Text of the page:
Here are a couple of books I would recommend:

  • all the fun’s in how you say a thing: an explanation of meter and versification, by Timothy Steele.
  • Writing Fiction, by the Gotham Writers’ Workshop

I would also recommend that you read lots of well-written books, both fiction and non-fiction, and analyze what makes them good. Compare, for example, Ursula K. LeGuin and, say, Terry Brooks. Brooks is certainly prolific and widely-read, but he is, frankly, a hack.

Finding out the meaning of a word and figuring out the best way to Anglicize a sound effect…. These are the hammer and screwdriver in the translator’s toolbox. If you think they are the only tools you need, well, it’s time to wake up and smell the o-cha. Don’t allow the praises of a few hardcore otaku go to your head. As far as they are concerned, an ugly wife must be a faithful one (and, conversely, a beautiful one must be unfaithful, and therefore suspect). They are simply unqualified to judge your work. The sad fact is that many of you are producing translations that are both ugly and unfaithful, and that is the very worst kind. You need to look at your own work with a critical eye.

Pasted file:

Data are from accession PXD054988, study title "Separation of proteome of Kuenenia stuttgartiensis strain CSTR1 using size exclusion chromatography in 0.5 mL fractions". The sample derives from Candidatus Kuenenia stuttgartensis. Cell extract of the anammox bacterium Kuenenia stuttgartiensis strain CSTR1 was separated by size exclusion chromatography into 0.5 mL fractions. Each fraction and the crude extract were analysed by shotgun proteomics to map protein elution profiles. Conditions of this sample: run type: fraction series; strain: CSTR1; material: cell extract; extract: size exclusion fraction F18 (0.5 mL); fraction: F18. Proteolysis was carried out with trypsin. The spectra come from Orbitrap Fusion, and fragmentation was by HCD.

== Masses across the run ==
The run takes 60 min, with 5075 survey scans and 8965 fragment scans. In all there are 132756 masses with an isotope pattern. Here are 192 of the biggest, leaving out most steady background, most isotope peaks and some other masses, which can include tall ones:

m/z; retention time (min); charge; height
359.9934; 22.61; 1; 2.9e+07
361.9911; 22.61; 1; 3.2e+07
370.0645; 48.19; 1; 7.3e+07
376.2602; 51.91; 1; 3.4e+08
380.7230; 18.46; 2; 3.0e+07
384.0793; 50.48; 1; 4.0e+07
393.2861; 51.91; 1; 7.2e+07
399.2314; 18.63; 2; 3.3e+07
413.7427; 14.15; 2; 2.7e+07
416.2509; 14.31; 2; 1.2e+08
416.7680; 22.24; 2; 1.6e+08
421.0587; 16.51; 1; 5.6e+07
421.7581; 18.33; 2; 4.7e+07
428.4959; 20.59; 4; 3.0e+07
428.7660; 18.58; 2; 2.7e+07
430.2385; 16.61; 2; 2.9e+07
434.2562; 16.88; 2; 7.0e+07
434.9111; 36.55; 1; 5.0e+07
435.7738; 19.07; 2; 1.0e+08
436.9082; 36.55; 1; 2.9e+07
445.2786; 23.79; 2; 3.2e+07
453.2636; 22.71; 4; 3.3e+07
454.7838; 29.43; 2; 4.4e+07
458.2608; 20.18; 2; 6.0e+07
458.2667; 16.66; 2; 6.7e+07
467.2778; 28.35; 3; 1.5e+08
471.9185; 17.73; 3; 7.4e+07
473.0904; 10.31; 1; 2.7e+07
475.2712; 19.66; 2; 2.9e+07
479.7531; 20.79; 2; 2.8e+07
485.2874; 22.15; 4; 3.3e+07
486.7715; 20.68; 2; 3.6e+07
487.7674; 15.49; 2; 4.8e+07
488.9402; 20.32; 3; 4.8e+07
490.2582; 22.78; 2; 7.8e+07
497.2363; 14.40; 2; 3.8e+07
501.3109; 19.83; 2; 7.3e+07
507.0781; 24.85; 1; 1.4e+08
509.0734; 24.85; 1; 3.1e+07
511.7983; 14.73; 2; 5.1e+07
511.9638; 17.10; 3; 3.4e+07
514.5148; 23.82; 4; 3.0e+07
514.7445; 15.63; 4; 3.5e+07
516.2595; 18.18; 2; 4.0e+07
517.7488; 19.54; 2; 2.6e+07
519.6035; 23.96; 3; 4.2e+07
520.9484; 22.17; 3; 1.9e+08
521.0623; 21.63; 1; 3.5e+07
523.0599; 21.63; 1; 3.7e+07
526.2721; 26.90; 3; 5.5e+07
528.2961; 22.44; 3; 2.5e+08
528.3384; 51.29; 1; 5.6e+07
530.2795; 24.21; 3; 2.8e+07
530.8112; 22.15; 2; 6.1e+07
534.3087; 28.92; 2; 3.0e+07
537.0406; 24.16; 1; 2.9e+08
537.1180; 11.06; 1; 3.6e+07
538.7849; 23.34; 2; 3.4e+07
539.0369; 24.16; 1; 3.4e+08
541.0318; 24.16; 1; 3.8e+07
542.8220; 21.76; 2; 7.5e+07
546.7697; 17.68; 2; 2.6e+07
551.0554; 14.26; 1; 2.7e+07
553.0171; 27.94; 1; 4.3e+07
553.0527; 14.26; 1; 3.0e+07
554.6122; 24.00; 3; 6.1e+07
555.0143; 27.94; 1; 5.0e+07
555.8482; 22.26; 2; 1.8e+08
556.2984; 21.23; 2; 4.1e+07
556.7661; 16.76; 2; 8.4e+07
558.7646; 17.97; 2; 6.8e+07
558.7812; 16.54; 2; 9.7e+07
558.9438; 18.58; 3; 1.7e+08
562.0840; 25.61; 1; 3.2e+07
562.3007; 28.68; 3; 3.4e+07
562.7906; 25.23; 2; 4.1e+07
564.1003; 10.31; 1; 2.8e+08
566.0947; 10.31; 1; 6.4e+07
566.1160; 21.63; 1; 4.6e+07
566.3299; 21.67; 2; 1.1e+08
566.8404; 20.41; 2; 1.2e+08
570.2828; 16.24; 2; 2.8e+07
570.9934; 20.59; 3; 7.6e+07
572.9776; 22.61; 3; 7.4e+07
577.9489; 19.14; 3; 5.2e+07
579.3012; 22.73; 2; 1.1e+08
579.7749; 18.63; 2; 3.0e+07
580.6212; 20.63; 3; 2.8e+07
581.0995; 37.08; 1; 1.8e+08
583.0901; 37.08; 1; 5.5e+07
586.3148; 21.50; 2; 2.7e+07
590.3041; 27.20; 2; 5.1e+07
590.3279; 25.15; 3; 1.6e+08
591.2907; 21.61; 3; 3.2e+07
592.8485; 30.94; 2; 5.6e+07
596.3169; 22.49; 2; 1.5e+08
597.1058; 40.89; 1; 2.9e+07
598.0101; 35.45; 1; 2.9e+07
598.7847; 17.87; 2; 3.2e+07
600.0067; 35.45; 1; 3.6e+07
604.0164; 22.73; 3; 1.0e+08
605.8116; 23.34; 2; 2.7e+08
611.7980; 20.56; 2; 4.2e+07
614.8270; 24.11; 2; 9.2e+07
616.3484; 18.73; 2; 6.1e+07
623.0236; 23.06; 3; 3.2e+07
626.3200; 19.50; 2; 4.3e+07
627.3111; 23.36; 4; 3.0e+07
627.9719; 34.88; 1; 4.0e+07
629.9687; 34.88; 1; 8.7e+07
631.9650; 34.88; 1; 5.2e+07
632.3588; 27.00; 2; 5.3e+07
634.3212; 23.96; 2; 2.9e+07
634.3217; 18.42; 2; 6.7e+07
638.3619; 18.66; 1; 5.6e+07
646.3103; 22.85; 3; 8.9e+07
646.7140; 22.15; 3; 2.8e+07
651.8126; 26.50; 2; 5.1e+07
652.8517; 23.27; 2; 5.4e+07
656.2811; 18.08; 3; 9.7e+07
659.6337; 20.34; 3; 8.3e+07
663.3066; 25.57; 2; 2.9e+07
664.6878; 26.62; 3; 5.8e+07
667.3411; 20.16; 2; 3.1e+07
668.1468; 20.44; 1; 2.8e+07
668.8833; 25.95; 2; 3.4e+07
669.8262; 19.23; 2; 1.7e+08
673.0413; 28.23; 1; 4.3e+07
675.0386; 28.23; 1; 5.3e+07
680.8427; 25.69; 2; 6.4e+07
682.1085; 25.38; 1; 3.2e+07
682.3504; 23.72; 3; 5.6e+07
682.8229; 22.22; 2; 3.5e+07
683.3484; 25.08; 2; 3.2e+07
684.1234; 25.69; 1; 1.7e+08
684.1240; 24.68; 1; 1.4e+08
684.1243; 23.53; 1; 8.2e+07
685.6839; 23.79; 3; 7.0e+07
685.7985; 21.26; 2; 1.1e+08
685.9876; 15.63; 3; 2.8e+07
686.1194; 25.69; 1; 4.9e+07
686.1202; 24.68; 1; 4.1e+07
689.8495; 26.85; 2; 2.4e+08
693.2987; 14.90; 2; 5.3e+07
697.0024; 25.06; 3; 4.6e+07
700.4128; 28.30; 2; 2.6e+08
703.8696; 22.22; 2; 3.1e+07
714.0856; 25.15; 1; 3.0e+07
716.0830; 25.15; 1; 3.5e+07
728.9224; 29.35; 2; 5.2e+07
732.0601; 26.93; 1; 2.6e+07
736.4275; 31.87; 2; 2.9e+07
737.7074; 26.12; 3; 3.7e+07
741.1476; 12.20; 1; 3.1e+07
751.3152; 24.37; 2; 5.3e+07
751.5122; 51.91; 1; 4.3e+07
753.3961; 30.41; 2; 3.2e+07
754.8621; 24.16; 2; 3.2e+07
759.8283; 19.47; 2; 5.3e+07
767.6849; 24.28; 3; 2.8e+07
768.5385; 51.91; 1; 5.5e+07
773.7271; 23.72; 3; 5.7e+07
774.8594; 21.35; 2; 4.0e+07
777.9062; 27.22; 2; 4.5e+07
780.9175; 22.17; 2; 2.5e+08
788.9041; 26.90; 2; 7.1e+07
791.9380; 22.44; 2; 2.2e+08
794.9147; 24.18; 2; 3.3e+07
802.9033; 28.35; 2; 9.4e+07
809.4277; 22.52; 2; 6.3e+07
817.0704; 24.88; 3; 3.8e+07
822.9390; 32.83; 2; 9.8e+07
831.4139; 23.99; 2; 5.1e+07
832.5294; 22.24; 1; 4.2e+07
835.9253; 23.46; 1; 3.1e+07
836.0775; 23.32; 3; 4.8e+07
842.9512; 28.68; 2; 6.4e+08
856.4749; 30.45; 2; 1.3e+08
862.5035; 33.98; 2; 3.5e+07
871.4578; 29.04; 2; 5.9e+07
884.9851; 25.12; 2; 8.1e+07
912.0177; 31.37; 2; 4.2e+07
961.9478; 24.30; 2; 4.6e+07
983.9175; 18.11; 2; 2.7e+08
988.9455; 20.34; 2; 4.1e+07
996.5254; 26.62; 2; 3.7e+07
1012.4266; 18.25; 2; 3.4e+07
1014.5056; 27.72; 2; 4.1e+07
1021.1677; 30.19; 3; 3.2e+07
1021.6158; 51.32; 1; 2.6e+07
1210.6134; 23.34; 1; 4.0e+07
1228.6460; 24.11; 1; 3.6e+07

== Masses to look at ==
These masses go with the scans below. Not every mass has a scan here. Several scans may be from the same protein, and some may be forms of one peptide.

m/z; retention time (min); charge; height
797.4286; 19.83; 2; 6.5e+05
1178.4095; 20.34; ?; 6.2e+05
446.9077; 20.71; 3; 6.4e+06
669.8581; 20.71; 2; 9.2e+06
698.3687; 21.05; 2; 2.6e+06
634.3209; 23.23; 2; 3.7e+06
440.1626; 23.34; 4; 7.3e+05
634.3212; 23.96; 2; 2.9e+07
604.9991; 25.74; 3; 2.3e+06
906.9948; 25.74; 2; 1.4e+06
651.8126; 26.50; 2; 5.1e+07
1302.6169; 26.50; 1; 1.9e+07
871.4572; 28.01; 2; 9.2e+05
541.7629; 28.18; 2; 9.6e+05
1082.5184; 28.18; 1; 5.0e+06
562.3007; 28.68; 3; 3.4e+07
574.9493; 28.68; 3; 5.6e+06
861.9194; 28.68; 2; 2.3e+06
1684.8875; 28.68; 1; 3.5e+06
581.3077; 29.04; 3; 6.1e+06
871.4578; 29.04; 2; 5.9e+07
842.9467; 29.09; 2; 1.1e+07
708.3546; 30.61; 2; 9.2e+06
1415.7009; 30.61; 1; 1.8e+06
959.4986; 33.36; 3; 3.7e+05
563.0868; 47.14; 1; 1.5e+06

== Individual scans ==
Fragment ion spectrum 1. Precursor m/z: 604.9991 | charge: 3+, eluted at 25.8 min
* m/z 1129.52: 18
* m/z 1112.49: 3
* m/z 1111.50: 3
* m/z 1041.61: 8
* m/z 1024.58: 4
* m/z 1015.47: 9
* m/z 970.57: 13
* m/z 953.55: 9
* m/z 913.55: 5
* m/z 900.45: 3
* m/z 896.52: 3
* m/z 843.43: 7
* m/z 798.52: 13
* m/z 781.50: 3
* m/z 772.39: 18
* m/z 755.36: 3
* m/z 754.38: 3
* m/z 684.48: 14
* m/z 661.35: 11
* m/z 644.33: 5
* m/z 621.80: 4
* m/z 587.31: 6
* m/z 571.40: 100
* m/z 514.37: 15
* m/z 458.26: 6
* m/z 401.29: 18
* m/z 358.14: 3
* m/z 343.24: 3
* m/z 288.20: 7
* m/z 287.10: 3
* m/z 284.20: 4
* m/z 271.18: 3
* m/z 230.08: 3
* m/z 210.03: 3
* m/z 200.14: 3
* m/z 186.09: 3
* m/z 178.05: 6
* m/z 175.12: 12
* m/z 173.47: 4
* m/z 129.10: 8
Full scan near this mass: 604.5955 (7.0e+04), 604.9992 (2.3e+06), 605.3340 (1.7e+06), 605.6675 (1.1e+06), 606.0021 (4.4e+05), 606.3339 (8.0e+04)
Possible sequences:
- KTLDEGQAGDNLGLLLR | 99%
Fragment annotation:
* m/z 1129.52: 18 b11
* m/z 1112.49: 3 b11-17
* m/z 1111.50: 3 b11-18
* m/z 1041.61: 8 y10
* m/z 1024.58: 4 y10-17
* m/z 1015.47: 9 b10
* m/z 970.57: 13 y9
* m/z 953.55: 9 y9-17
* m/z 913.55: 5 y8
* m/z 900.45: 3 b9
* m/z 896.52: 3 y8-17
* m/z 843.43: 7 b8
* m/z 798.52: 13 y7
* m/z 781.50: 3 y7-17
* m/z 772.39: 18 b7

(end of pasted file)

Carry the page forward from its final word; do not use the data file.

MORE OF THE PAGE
To publishers of translated manga: You get what you pay for. I’ve heard industry people attribute declines in sales to any number of factors, but never to the quality of their own product. We’re both professionals, so let’s not mince words.

Your product sucks.

The manga generation that grew up on Pokémon and Sailor Moon is outgrowing your product. And publishing work targeted at twenty-somethings is not going to keep them buying if the quality of the translation remains at a junior-high-school level.

Sure, you can find any number of doe-eyed, young otaku who are willing to work for peanuts. But seriously. Do you actually read the translations they give you? I don’t mean proof-reading. I mean reading as if reading for pleasure. Do you, as an adult who has no doubt read plenty of excellent fiction, really think that what you are getting for the slave-wages you pay is of a quality to be proud of? Or have you lulled yourself into believing the otaku’s syllogistic fallacy that an ugly translation must be a faithful one?

The readership is growing up quickly. It’s time for the translators and publishers to do the same.

  1. quantula’s avatar

    Sigh~ I wish there was a way to edit comments, because it totally feels like I’m spamming your blog here.
    Anyway, I have another question– I was reading a translation, and this came up:

    A character said “Shitsukoi na, anta mo”.
    The translation was “You’re annoying”.

    Is that what one would call “too loose”? I don’t think the Japanese dialogue implied a “put-down” in the way that calling someone annoying does. But are translations like “You’re stubborn/persistent” or “Stop bothering me” too literal? As long as the translation shows some form of irritation, is it acceptable? Can you argue whether or not the character is irritated in the first place?

    In short, what approach should one take when translating subjective lines such as this?